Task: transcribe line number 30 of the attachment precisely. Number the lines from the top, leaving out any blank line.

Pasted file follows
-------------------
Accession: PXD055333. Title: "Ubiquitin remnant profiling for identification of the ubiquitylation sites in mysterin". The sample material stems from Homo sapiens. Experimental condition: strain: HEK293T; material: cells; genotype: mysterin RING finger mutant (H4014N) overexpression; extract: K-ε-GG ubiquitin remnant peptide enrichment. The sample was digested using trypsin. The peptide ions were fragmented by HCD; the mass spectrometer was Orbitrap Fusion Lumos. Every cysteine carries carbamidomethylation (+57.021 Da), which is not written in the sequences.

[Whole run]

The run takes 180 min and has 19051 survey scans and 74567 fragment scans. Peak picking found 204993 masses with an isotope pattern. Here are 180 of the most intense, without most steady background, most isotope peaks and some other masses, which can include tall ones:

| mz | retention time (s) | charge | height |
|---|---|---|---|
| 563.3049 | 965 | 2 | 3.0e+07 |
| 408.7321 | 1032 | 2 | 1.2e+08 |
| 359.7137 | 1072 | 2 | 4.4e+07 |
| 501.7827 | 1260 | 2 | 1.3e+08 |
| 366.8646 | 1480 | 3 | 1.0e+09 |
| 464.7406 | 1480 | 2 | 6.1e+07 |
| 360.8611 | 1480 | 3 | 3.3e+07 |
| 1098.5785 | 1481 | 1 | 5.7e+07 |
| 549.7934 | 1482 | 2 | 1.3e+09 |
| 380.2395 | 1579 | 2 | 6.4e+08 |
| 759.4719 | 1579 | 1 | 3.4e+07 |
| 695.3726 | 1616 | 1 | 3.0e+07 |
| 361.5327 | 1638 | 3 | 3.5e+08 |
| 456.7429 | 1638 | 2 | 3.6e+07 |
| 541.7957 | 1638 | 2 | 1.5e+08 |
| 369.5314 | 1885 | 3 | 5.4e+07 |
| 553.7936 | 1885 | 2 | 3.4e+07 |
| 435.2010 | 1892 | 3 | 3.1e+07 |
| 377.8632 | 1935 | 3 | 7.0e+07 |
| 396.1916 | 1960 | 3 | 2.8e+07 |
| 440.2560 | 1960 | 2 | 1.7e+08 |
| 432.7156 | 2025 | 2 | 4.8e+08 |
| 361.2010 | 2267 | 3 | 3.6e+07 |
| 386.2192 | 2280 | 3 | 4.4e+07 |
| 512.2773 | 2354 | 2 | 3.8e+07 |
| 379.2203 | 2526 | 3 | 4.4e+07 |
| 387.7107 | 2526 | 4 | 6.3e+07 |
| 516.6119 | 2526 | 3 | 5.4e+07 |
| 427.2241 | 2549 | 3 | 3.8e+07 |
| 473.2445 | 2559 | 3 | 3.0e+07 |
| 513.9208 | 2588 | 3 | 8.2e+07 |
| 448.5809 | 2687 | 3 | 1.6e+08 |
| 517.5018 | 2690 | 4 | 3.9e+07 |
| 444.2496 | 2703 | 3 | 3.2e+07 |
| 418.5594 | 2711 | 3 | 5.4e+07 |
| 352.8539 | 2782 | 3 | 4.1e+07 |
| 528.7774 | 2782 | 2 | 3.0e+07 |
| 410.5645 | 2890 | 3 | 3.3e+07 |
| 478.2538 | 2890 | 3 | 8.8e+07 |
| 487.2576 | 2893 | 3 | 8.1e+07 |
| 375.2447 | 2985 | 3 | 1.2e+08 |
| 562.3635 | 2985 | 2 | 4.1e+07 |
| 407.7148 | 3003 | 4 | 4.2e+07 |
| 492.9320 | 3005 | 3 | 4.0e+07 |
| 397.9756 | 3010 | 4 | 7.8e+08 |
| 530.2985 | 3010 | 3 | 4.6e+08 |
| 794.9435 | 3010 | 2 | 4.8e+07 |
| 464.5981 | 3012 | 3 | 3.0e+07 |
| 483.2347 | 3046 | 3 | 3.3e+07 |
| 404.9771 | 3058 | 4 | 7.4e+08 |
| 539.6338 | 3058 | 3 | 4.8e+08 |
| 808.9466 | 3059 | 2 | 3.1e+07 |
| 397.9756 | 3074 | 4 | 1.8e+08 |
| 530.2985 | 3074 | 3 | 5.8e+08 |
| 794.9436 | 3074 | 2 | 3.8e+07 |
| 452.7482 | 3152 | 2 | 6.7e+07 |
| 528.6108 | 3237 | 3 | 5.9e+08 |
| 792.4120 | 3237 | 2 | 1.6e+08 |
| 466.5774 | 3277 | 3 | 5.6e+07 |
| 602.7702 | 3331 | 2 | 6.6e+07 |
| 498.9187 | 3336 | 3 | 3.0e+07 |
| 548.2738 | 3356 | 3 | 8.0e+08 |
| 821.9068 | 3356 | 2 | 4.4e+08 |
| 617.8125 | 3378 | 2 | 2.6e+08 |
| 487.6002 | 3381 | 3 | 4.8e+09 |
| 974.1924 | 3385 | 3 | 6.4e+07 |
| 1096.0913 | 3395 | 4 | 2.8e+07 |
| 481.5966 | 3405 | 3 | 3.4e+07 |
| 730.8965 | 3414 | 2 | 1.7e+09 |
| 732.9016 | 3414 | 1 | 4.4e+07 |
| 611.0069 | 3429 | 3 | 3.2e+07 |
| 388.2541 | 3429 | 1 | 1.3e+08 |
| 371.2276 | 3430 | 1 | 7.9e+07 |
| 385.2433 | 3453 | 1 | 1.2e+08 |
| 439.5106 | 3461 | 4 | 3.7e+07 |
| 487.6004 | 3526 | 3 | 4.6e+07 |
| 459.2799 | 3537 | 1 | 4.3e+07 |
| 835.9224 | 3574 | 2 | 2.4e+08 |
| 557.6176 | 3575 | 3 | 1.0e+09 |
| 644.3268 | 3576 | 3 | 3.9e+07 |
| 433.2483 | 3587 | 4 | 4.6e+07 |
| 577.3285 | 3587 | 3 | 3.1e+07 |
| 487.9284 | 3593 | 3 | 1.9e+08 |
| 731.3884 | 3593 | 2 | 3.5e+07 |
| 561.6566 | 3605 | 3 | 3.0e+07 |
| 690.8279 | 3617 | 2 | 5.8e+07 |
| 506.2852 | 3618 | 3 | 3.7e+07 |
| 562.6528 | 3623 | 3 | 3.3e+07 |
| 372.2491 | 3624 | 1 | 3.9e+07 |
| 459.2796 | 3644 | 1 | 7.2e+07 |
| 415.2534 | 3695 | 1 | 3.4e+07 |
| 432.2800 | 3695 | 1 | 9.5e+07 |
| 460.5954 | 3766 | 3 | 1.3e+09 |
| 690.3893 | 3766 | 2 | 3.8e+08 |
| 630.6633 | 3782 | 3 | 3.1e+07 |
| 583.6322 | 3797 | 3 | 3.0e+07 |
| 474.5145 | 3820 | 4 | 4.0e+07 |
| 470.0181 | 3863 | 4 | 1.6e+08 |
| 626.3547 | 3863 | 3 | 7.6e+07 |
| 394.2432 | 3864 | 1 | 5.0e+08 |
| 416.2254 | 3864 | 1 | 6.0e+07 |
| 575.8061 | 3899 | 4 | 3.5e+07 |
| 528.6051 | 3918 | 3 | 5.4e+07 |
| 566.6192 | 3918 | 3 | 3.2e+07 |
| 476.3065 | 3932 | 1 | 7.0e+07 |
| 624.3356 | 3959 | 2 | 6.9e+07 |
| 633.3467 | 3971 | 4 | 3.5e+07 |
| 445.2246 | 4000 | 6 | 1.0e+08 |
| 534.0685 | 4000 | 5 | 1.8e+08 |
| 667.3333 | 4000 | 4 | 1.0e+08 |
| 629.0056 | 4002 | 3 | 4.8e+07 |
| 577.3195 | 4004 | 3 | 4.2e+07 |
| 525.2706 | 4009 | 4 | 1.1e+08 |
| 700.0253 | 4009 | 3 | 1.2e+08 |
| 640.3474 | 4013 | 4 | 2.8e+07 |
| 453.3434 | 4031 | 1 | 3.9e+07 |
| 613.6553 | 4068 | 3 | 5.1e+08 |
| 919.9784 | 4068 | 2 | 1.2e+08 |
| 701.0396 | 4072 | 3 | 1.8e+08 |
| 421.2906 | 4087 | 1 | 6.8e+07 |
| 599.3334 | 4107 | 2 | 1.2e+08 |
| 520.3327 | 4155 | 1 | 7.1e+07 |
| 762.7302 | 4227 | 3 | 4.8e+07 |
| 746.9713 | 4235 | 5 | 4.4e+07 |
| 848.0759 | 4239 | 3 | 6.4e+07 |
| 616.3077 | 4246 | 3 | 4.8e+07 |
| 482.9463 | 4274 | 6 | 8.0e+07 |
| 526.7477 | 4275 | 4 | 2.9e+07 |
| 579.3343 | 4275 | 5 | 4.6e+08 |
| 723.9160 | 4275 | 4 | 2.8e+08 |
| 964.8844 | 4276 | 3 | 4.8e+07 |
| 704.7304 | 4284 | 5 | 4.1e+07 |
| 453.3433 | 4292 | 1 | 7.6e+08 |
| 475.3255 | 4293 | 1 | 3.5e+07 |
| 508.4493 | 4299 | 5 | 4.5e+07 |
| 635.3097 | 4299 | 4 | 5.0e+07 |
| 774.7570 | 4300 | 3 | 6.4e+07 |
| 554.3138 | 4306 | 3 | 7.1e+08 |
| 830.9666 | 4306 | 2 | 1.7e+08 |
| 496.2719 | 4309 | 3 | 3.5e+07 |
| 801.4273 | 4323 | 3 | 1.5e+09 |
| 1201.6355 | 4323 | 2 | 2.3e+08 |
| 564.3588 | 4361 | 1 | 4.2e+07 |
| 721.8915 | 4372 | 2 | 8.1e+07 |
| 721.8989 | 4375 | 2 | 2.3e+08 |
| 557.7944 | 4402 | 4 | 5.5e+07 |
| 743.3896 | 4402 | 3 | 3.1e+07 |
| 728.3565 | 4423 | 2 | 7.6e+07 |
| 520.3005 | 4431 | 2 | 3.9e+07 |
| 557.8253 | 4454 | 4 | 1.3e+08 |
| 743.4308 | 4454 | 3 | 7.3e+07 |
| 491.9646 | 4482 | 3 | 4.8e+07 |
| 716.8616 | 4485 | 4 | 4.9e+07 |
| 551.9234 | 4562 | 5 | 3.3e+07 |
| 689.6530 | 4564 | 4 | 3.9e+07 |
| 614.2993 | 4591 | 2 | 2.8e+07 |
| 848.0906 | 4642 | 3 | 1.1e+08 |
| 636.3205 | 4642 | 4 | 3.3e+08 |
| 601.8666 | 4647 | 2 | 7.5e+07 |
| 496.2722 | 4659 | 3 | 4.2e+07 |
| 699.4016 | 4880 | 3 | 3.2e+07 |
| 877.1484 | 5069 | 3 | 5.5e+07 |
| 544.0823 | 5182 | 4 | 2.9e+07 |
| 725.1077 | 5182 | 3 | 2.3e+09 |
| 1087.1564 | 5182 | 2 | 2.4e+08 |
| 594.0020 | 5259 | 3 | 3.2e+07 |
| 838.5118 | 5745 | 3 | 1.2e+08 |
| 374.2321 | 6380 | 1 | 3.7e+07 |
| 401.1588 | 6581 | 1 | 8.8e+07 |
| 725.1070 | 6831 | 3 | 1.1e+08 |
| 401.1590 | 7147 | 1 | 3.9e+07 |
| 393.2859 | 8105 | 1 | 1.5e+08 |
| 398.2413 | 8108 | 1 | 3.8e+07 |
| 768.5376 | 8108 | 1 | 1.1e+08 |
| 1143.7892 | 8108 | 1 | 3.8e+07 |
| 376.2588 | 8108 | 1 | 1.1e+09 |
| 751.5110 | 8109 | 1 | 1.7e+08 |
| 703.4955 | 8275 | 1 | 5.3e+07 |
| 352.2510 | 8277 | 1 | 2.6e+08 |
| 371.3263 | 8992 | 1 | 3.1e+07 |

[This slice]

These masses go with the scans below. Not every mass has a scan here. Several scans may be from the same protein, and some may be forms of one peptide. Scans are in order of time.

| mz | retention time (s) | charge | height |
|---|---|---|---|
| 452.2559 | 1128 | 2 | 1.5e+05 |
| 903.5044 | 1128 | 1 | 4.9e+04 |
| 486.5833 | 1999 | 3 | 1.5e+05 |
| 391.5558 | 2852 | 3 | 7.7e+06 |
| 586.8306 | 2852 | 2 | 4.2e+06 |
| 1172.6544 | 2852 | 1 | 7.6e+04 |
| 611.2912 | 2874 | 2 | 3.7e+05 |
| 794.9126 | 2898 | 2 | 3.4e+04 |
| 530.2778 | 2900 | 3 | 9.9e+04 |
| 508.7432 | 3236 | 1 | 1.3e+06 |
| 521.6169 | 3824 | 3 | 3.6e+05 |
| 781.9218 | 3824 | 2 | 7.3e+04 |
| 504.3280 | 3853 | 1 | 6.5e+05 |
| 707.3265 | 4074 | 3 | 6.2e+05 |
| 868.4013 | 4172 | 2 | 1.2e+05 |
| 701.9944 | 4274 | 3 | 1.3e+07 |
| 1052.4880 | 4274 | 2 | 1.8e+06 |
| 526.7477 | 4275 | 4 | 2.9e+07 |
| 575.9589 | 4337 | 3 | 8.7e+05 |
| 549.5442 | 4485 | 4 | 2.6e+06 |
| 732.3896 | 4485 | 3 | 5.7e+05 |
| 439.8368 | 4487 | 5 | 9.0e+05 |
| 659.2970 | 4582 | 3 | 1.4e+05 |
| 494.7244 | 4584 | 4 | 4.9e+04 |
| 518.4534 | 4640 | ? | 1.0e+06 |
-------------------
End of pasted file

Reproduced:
| 512.2773 | 2354 | 2 | 3.8e+07 |